about to his very person and purpose.[5] (court room witness)

1-    Attribute:   Wonderful (פְּלָא֥וֹת) = Extraordinary, supernatural, unique

a-      they are wonderful in their origin, content and effect

2-    Result:  “Keep” (נָצַר) – comply with – 

a-      How wonderful GW is to you depends on how much you not only know them, but also comply to them (Christmas = Santa; Parenting = manipulation; Divorce in the Church)

(The Effect of the Wonderful Words)

B-    v130 – As we begin to see what God’s word has to say we are able to discern good/evil, truth/false

(Illustration: light filing a dark room when the door is opened)

C-    v131 – The more we are enlightened by GW the more we will desire to know it and comply with it

(Illustration: animal panting for water – Psalm 42:1)

Application to Suffering:  To not go to GW while suffering is to say to God, “Your word can’t comfort me, you and

                                                            your word are lacking in it’s power and effectiveness to change me.”

Transition:  The Psalmist is also convicted of…

2-    The Centrality of God’s Character     v132

A-    In the Bible we find out what God is like, not what we like to think God is like

§         wise—compassionate but not overpower—loving—friendly but never condemning

§         Why is God’s character important? – what you believe about God determines everything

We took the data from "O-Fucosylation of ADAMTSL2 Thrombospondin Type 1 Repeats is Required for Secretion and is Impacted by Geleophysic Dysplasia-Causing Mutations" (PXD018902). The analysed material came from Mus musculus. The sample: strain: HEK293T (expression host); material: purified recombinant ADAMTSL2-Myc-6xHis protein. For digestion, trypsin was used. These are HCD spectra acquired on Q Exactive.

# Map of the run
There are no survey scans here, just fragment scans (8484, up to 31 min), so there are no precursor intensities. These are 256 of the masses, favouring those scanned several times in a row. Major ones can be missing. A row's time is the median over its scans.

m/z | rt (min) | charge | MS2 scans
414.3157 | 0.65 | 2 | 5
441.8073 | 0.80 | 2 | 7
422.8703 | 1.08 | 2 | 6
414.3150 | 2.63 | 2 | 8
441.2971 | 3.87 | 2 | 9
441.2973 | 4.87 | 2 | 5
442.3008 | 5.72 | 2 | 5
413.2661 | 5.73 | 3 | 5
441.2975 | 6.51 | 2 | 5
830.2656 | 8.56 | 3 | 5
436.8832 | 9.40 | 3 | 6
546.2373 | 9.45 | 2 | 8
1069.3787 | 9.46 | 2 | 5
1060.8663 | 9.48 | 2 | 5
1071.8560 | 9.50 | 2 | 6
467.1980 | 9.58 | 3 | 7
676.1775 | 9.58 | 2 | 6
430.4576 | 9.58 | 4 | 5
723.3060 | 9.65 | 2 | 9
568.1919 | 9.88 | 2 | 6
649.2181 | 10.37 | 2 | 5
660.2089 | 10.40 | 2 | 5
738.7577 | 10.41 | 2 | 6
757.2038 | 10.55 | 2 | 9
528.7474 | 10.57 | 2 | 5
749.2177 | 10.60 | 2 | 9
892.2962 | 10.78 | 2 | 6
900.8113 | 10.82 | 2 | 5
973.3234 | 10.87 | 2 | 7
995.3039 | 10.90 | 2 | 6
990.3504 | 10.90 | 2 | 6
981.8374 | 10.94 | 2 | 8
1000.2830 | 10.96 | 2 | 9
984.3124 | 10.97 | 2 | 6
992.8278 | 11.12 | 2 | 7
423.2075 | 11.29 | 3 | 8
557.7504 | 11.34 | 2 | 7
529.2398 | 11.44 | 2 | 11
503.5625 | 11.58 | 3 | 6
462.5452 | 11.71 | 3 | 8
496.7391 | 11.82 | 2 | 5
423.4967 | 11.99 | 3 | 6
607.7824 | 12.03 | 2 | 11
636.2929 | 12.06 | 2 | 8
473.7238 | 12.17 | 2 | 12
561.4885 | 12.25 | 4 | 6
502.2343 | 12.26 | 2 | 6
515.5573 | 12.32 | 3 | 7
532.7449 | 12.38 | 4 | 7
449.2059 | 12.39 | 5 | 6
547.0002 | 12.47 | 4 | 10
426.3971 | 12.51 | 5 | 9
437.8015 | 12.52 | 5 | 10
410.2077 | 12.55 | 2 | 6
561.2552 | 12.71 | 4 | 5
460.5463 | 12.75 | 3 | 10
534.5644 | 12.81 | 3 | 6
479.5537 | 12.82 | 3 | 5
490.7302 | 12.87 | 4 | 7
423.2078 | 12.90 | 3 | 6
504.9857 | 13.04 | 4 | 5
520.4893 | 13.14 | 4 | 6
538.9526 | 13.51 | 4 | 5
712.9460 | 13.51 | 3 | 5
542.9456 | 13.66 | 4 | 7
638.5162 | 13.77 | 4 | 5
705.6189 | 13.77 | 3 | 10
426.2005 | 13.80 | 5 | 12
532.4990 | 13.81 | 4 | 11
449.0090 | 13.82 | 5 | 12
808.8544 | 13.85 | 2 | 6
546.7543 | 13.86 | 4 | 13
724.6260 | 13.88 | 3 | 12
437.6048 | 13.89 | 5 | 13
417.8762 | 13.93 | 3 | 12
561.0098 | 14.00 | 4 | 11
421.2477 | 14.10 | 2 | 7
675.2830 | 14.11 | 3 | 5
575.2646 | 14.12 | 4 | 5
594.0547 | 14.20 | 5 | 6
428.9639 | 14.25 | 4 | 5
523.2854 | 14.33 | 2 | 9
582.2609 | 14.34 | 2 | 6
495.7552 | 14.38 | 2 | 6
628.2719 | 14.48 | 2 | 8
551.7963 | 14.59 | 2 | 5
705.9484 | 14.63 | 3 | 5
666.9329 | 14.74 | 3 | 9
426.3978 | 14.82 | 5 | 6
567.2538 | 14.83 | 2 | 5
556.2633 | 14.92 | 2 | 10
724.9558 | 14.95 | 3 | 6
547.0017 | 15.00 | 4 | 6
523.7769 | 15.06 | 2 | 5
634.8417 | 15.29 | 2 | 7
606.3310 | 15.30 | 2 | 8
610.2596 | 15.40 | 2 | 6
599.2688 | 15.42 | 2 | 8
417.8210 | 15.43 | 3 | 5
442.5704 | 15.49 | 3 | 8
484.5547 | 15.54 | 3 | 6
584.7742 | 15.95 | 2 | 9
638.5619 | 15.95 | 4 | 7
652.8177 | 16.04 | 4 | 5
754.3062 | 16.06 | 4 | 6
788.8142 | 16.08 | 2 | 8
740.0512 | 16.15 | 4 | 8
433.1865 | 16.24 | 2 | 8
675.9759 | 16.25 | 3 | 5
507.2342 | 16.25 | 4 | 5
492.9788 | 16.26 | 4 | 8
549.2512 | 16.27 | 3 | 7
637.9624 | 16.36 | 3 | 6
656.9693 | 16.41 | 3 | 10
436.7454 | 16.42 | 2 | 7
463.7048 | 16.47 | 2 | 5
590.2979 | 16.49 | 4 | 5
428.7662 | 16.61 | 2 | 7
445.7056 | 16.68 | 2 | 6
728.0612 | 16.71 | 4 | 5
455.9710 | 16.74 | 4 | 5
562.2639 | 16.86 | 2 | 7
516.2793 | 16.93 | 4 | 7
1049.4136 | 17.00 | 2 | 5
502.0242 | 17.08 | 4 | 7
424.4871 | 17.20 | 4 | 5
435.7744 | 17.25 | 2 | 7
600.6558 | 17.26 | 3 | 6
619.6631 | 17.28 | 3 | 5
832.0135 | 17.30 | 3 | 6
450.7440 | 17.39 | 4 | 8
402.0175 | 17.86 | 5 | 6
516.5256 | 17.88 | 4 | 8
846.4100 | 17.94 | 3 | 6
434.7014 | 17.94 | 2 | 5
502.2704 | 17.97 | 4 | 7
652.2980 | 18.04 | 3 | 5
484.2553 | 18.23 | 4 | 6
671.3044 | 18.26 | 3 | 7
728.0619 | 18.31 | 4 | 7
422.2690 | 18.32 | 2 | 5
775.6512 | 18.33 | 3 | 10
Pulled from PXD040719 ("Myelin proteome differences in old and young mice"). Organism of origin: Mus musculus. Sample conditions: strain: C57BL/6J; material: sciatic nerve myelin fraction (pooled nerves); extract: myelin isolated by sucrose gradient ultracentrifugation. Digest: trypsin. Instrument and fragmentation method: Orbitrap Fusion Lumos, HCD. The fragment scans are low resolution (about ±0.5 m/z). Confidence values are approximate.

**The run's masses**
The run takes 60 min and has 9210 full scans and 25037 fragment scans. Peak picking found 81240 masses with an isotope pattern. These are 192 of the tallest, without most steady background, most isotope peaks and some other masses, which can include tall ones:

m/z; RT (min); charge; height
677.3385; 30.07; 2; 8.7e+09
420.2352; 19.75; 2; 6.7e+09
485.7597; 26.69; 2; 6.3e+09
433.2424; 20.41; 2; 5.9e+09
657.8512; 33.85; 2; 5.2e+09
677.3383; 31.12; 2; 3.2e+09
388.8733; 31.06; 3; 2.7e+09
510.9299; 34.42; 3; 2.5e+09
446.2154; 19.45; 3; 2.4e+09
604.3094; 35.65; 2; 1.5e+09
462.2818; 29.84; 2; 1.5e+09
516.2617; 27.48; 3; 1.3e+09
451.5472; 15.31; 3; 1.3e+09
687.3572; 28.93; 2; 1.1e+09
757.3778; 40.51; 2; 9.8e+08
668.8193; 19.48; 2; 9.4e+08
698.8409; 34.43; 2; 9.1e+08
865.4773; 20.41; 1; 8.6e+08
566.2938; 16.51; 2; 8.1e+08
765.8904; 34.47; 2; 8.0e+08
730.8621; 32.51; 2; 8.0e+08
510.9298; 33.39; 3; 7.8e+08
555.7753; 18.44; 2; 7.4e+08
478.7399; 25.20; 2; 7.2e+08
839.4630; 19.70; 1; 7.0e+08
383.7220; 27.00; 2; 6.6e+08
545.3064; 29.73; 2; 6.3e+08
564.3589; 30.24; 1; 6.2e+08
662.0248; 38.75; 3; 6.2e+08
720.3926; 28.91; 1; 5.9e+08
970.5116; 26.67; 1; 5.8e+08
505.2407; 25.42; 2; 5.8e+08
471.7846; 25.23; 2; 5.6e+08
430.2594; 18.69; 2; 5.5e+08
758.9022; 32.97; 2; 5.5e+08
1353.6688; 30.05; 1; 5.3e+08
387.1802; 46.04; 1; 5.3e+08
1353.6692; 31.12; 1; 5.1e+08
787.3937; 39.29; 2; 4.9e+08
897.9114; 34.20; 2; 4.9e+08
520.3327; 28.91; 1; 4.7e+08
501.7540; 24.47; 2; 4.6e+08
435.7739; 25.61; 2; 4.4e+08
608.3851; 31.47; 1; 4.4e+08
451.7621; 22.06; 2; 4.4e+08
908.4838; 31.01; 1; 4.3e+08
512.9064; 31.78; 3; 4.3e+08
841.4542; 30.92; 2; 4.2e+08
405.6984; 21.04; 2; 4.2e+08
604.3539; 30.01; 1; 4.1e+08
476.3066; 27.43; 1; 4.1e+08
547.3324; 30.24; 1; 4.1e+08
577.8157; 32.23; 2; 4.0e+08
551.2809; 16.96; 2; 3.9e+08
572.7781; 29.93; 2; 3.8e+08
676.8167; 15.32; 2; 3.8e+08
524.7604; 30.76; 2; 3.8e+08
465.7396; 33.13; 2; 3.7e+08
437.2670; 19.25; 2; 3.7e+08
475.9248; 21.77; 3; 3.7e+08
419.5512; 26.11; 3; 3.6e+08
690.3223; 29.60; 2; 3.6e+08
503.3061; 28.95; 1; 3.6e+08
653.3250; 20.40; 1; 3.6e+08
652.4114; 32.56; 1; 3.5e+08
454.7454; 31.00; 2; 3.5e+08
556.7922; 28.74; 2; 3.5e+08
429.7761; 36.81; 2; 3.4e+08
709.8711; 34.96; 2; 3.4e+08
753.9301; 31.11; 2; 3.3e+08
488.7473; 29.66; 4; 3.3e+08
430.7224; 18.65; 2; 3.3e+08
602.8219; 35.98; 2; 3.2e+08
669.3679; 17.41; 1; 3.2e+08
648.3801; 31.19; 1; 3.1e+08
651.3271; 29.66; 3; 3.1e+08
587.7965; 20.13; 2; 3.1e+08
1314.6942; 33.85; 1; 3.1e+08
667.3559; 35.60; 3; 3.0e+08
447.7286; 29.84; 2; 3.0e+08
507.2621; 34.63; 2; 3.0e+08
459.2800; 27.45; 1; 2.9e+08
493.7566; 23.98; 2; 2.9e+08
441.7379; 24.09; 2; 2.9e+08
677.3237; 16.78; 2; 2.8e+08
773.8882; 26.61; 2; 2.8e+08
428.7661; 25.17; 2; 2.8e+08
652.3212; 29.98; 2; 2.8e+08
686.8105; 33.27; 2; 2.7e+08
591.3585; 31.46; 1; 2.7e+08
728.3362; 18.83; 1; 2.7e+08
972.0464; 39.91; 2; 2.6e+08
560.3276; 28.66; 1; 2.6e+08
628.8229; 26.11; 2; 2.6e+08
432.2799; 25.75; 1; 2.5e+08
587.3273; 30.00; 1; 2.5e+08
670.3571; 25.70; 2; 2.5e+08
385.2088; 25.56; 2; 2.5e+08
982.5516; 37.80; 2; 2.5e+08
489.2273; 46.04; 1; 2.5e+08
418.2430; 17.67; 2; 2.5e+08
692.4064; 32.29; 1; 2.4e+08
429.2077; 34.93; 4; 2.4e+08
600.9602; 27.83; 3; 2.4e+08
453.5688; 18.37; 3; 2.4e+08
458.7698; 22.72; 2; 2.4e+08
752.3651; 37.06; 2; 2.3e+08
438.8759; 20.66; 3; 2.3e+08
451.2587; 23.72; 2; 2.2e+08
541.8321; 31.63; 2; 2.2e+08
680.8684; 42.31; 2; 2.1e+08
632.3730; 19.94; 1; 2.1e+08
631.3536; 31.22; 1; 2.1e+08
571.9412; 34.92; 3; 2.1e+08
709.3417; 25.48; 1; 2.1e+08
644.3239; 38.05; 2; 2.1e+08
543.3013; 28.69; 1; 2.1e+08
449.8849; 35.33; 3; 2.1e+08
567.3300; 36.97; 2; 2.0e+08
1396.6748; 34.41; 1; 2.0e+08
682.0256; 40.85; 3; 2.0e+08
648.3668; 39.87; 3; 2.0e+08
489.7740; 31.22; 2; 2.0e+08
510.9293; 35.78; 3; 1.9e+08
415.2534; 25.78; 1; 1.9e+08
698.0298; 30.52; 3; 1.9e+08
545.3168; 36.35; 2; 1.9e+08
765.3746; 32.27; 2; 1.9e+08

-          right doctrine = right living

-          people believe to be true what they desire to be true – “feel good religion”

-          many Christians believe in an antinomian type of Christianity – rejection of morality

-          it is important that the teaching from this pulpit is not only from the Word but also that the teaching is in line with what the Word of God is actually saying

B-    The Psalmist petitions God to treat him as He has treated His people in the past

·         With mercy – pity towards those who are spiritually poor and needy

·         This reveals a determination of God to act graciously on our behalf – Jonah confession

·         God’s past dealings with His people evidence that he has not given you more than you can bear

1 Corinthians 10:13

·         The Psalmist doesn’t know this unless he knows God’s Word for that is the only way God reveals Himself

Application to Suffering:      To despise your suffering is to act as though God is not dealing graciously with you,

                                                                                    which is not possible according to the Bible

 

C-    The gracious acts of God                    v133-135

1.      v133 – God establishes the Psalmists practical living in GW over the dominion of sin

 

2.      v134 – The author appeals to God for removal of the suffering so he can do more for God

 

o       the weight of this suffering is hindering him from doing all he would like to be doing

o       until the answer of removal comes – God’s grace must be sufficient